Medical social work is a specialization in social work that involves working with patients and their families in medical facilities, such as hospitals or clinics. In many cases, medical social workers perform a variety of roles, such as intake, discharge and counseling, but they may also specialize in one of these areas. The salary for medical social workers can vary widely by experience, education and setting. As of May 2010, health care social workers earned an average yearly salary of $47,230, according to the Bureau of Labor Statistics.
Education and Training
In most cases, medical social workers are required to have a master's degree in social work, or MSW, but some settings may accept candidates with bachelor's degrees. During the master's degree program, prospective social workers must complete two supervised field placements. Students who already know that they want to become medical social workers should choose a placement in a medical setting. Most employers require medical social workers to hold valid state licensure. The requirements for licensure vary by state but generally require a passing score on the national licensing exam and submitting proof of education and experience.
The responsibilities of a medical social worker can vary by employment setting. In some settings, especially in hospitals, medical social workers may focus on performing intakes with new patients or completing discharge plans for patients leaving the facility's care. Medical social workers may also provide emotional support to patients through formal and informal counseling, formulate treatment plans, counsel families and loved ones to help them cope with and understand the patient's condition, explain available health care and social services resources to patients and loved ones and advocate for patients with external agencies, such as insurance companies. They also perform administrative tasks, such as filling out paperwork, compiling patient charts and recording case notes.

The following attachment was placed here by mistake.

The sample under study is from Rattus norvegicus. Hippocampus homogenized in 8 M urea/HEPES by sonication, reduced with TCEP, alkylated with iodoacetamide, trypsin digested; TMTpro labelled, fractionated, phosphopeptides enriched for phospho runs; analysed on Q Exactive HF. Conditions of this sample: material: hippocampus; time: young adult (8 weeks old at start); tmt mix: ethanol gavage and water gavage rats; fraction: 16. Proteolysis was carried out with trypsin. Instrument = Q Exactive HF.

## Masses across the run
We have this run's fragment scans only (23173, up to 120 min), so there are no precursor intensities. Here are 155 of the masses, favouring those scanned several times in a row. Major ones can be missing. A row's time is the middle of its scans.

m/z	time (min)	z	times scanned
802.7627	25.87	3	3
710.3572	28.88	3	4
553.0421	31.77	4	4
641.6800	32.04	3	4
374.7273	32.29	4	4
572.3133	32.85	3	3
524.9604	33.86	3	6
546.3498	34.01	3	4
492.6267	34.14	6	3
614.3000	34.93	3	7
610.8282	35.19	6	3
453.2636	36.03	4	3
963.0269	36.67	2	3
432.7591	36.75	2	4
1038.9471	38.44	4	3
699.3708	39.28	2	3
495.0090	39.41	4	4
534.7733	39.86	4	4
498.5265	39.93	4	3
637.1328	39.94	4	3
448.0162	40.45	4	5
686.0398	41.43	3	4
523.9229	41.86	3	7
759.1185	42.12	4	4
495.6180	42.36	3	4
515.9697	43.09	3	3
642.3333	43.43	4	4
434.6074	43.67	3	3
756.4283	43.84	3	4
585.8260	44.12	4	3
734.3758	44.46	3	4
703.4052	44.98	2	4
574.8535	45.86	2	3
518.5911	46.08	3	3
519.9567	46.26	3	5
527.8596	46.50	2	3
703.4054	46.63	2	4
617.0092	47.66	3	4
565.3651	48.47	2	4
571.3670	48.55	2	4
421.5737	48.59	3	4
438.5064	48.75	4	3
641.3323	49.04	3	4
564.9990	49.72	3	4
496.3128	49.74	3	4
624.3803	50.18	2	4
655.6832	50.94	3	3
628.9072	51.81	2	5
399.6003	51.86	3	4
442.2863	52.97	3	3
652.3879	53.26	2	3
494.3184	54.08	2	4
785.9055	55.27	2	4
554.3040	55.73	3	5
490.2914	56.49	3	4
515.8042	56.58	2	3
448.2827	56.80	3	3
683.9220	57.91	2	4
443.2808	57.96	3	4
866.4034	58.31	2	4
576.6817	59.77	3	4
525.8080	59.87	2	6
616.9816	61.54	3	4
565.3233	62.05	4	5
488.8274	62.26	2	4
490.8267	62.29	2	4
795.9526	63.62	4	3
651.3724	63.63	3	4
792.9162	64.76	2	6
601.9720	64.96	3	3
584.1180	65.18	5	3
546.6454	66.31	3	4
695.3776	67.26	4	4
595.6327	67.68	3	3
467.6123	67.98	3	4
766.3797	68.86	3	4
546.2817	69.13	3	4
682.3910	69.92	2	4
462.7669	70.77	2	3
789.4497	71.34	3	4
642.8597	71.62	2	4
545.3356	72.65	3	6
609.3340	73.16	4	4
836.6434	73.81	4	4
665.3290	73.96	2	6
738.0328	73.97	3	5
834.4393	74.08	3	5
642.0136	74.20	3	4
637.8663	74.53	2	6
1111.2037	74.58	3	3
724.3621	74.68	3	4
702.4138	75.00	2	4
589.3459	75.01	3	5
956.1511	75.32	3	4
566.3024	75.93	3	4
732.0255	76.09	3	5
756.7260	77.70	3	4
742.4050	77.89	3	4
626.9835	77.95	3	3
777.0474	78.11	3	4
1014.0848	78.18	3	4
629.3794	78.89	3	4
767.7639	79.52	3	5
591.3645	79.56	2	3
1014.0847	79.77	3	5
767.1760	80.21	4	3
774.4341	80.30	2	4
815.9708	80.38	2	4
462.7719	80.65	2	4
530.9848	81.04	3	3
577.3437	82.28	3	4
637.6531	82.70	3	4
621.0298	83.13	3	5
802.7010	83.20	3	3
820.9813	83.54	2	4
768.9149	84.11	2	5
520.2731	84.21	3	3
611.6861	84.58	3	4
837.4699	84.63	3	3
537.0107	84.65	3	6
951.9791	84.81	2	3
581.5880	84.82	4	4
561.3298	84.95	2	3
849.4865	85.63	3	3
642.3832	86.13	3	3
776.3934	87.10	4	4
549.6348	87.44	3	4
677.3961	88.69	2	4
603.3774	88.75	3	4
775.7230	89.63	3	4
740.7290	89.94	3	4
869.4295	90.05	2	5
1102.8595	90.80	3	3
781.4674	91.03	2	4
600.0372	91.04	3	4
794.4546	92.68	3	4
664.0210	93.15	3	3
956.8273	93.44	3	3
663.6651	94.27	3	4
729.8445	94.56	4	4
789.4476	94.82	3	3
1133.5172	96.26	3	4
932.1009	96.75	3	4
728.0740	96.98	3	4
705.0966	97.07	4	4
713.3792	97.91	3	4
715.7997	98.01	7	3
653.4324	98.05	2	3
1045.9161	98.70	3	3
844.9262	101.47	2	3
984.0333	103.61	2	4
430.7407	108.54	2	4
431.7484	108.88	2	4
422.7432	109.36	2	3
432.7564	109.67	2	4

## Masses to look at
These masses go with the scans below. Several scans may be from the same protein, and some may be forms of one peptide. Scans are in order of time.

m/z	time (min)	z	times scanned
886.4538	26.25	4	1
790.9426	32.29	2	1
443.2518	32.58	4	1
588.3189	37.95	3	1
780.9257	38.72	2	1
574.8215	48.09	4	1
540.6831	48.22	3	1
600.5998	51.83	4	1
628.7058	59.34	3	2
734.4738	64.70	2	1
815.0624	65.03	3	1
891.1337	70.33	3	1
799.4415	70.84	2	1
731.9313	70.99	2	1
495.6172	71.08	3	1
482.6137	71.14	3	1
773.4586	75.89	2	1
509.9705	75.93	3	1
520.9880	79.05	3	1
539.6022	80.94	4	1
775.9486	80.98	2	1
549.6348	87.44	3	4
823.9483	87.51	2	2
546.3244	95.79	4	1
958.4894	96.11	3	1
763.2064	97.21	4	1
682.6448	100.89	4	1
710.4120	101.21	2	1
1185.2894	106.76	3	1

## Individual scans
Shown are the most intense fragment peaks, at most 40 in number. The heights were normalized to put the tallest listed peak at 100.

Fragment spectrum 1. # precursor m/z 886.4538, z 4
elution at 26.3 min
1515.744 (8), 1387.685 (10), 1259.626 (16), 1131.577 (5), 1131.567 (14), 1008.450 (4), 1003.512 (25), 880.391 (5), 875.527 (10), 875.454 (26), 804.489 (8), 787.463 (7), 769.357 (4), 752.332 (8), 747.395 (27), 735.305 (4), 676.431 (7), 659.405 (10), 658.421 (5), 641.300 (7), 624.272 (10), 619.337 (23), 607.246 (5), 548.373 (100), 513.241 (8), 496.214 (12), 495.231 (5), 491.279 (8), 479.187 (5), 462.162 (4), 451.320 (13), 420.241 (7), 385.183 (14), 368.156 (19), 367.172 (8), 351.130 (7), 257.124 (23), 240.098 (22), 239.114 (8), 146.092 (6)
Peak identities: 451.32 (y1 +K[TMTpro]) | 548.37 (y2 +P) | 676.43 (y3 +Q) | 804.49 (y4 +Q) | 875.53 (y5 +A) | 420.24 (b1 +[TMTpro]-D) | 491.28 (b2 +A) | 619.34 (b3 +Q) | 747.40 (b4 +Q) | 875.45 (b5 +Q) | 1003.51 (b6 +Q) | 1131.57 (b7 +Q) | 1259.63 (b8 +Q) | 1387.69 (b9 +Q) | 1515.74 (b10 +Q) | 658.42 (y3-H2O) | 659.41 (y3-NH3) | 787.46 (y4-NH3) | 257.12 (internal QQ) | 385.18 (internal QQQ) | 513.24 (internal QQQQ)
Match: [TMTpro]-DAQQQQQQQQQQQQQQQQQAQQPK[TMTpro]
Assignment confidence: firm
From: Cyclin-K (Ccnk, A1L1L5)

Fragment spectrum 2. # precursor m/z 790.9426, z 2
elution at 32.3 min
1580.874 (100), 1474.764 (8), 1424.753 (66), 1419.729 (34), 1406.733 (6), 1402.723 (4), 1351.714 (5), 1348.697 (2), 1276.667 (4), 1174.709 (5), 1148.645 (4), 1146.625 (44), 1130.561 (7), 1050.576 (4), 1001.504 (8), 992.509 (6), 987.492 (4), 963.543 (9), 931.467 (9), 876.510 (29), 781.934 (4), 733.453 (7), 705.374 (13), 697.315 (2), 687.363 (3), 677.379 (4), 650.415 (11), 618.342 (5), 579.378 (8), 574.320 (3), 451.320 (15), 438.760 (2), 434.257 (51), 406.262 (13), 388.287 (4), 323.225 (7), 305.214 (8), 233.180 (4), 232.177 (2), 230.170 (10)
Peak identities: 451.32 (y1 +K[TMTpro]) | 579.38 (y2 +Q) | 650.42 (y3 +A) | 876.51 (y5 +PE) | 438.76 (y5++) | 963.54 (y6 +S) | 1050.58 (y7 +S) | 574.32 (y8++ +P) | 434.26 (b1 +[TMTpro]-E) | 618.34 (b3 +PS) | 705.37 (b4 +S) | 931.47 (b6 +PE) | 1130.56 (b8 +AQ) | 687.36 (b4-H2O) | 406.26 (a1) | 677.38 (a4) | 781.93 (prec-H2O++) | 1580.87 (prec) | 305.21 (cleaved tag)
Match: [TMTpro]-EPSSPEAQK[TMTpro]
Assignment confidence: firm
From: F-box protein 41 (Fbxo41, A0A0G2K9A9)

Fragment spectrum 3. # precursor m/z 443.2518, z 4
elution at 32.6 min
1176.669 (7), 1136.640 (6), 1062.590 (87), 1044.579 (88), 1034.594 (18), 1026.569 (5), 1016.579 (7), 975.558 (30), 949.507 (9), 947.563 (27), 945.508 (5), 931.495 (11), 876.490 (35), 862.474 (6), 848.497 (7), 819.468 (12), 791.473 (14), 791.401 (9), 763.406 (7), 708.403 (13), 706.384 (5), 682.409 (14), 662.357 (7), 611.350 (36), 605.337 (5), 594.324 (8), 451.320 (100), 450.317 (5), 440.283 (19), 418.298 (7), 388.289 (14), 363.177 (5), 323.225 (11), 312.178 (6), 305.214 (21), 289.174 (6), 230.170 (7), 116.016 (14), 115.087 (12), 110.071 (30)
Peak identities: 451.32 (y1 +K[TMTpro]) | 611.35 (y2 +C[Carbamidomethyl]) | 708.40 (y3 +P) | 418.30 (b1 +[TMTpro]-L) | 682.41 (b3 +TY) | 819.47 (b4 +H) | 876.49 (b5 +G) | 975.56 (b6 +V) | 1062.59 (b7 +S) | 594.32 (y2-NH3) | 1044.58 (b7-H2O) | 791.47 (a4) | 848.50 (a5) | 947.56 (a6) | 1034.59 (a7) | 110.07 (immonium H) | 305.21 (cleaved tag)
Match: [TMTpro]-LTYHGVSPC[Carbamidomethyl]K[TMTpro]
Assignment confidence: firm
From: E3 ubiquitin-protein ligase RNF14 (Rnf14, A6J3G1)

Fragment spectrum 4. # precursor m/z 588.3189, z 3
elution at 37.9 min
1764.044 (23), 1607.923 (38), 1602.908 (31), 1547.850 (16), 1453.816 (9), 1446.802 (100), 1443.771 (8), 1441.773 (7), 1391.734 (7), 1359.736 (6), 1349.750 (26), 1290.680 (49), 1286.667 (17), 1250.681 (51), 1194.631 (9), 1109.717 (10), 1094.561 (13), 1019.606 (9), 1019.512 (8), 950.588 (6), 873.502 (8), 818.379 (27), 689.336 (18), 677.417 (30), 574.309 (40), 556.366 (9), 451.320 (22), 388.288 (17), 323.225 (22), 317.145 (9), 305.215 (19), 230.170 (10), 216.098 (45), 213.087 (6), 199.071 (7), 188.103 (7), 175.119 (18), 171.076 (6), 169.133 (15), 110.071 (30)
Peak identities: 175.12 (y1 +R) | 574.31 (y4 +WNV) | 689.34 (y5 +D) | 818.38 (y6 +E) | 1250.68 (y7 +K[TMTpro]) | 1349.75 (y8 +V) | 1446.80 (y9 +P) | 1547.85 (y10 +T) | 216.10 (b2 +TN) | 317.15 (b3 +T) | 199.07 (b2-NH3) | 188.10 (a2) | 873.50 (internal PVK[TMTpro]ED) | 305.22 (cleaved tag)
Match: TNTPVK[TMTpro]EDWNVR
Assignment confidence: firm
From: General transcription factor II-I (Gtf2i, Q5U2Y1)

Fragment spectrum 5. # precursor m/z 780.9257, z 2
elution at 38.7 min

Medical social workers are usually members of multidisciplinary health care teams consisting of doctors, nurses, pharmacists, psychiatrists, psychologists and other professionals. In addition to hospitals and medical clinics, they may work in settings like private medical practices, long-term health care facilities, hospices, outpatient treatment centers or substance abuse clinics. Medical social workers usually work 40 hours per week, but their hours may vary. They may work overtime if needed. Some work during regular business hours, others work on-call, in the evenings, on weekends or on holidays.
It's not always easy to be a medical social worker. They often work with patients who have terminal illnesses or with people who have severe or traumatic injuries. Medical social workers should display empathy and compassion and be able to work well with people from diverse backgrounds. Medical social workers may often need to deal with long hours on their feet, and should be able to work well in high-stress, fast-paced environments. Excellent time management skills and the ability to effectively manage stress can help prevent burnout.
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